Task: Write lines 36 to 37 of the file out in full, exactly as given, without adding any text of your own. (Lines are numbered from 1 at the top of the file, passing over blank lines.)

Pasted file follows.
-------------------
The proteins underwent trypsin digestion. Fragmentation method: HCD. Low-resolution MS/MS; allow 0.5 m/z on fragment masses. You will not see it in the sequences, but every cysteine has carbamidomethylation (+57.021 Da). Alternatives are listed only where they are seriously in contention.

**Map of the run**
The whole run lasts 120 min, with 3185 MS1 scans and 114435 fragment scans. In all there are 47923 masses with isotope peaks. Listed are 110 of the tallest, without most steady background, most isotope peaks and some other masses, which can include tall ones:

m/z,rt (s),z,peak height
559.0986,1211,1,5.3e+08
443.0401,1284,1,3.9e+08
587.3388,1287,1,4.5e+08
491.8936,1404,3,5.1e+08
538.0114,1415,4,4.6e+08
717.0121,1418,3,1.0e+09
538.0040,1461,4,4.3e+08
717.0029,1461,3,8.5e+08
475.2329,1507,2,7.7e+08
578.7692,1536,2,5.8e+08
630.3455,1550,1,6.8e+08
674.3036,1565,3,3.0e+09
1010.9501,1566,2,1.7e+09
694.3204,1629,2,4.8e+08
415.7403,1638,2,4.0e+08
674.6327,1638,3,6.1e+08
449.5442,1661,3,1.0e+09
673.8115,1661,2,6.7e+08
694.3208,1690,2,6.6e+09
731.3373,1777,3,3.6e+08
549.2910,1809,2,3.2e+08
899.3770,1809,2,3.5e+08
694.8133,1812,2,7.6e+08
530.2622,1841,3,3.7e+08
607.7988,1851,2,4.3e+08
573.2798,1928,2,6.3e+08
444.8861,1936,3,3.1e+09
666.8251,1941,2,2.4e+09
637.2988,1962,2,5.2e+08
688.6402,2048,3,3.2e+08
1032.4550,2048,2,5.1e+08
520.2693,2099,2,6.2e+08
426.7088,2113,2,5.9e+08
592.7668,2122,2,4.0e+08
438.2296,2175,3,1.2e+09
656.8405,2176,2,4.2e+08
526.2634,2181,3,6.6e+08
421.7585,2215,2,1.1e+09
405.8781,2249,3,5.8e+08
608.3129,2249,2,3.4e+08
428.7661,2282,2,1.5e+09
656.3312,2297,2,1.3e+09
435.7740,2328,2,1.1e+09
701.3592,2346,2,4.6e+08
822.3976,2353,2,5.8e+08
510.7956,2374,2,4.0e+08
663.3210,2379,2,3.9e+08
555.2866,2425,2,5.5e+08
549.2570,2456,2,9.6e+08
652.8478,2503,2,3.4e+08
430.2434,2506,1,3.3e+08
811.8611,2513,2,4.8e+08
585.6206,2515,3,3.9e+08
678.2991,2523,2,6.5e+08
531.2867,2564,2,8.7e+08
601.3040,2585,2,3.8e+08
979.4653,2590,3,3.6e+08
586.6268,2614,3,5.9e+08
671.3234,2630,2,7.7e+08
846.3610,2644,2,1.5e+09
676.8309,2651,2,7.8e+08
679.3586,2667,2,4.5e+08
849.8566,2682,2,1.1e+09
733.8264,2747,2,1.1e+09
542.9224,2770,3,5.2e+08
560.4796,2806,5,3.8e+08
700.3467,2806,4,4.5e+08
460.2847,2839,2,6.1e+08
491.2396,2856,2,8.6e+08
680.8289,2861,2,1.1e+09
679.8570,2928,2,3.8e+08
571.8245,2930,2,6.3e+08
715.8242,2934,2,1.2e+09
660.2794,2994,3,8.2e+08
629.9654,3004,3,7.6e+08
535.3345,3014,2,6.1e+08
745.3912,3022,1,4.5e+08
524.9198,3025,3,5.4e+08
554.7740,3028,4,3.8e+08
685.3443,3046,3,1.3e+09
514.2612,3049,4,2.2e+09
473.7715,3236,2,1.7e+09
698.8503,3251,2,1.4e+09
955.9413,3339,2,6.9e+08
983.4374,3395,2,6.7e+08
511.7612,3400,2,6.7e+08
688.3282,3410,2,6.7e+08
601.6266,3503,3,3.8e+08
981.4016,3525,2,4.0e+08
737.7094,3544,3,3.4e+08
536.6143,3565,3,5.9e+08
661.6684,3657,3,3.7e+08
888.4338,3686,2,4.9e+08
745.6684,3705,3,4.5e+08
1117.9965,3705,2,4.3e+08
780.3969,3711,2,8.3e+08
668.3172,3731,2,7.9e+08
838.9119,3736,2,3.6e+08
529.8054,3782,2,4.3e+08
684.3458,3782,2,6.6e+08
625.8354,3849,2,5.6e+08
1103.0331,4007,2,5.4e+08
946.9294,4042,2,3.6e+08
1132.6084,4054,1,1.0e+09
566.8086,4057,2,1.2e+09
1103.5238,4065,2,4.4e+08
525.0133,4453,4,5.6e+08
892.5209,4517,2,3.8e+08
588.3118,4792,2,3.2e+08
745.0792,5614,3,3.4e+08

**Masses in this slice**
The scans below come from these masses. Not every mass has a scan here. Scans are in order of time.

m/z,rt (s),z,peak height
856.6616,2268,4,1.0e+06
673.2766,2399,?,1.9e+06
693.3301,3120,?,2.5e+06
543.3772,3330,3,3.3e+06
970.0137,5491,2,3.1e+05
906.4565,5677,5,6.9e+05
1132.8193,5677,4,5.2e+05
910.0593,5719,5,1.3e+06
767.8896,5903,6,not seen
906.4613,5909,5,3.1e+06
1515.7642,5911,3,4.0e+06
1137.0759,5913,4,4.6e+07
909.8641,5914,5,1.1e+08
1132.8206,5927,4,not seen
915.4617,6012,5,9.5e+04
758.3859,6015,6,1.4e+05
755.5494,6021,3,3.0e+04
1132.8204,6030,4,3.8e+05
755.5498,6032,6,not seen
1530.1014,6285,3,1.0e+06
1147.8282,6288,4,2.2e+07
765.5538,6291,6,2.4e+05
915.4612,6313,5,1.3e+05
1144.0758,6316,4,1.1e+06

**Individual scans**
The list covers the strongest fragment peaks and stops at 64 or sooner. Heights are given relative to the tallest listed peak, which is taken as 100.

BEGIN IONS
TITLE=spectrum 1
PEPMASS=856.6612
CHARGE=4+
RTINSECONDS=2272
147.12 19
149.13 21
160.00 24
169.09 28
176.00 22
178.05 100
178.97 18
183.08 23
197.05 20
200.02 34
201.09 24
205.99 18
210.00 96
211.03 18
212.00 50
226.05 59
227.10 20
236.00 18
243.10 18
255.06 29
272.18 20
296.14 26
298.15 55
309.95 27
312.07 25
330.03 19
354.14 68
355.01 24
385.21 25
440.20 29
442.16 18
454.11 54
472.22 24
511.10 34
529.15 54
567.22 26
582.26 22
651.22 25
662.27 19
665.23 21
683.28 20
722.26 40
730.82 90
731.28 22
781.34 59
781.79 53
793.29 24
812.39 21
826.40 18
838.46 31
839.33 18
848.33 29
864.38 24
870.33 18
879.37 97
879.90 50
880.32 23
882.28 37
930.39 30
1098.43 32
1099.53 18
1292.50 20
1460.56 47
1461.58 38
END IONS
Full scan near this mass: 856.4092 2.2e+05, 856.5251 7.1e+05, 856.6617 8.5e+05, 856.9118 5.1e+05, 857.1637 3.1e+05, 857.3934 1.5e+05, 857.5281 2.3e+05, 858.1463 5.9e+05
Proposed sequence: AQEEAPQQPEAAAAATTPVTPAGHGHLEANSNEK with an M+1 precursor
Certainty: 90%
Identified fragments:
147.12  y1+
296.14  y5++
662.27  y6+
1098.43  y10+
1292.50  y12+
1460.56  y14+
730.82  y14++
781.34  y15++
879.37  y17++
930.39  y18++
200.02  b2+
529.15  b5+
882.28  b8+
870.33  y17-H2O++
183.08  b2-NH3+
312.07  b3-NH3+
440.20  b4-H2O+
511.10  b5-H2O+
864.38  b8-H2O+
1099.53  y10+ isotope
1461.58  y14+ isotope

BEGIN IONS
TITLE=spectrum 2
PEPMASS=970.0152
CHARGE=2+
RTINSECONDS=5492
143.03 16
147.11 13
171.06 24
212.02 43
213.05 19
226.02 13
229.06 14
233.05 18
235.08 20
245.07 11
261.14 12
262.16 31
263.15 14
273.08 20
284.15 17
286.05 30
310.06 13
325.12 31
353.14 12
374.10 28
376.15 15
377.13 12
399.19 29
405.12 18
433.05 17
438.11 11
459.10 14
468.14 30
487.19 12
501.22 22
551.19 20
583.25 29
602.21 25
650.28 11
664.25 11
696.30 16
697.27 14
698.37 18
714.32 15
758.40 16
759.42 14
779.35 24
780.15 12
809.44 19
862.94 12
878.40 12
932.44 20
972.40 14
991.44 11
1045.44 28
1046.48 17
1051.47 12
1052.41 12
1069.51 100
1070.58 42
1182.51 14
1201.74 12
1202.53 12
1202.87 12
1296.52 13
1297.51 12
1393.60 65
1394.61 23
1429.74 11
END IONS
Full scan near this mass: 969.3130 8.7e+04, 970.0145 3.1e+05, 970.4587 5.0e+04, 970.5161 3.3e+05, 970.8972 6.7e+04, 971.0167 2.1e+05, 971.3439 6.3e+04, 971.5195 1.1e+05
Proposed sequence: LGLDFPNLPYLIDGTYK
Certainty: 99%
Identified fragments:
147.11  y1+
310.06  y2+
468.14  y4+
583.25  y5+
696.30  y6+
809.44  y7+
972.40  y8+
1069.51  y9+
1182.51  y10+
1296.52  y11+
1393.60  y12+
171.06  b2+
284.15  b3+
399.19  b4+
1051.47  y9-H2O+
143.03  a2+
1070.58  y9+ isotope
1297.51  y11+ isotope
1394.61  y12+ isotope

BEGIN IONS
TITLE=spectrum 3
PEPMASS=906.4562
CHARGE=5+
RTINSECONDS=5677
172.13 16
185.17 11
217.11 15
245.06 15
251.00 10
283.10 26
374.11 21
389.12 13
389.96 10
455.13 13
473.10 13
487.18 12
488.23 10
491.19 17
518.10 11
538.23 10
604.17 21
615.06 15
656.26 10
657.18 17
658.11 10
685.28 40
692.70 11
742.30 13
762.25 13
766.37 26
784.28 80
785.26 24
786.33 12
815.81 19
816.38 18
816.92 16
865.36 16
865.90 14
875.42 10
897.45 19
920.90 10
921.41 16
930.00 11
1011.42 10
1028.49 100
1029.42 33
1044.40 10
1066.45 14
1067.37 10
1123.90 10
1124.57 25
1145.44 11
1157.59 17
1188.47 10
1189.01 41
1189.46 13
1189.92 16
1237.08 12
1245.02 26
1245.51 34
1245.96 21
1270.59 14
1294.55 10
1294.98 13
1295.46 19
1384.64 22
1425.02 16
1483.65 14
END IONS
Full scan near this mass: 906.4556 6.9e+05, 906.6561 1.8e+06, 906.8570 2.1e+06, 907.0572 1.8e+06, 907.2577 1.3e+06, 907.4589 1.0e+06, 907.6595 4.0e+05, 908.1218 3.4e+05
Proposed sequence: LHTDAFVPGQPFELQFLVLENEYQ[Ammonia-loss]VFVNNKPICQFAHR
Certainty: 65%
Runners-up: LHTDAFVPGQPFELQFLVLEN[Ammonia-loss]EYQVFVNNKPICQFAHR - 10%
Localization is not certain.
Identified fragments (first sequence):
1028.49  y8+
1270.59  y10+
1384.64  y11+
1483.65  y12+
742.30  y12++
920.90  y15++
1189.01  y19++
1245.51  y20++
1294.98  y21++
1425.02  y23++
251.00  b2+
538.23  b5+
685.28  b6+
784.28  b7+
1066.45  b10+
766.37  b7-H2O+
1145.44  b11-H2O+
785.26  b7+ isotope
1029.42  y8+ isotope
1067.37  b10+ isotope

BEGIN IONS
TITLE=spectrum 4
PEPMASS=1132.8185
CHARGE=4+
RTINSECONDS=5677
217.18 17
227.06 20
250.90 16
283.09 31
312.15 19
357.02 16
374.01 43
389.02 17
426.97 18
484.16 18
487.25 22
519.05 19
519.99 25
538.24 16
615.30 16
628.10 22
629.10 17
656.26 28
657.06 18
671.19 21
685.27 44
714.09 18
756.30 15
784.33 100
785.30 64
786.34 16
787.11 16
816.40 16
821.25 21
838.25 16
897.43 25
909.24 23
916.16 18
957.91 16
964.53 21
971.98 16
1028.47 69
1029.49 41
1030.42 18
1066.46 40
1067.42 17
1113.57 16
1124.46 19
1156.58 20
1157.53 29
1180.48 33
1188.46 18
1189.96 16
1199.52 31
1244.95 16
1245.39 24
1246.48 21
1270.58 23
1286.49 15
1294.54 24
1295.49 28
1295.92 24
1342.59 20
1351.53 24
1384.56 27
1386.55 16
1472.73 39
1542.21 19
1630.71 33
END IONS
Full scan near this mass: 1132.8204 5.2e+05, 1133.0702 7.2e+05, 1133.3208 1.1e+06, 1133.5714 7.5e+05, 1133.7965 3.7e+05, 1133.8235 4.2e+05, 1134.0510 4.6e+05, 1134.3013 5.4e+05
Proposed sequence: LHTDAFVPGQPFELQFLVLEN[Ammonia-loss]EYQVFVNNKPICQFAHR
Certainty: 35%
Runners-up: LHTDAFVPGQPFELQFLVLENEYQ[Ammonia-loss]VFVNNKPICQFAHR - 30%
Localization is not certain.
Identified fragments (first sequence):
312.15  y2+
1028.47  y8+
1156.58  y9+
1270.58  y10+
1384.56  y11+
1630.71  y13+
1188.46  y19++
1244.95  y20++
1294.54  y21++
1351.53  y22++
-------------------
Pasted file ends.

520.2693,2099,2,6.2e+08
426.7088,2113,2,5.9e+08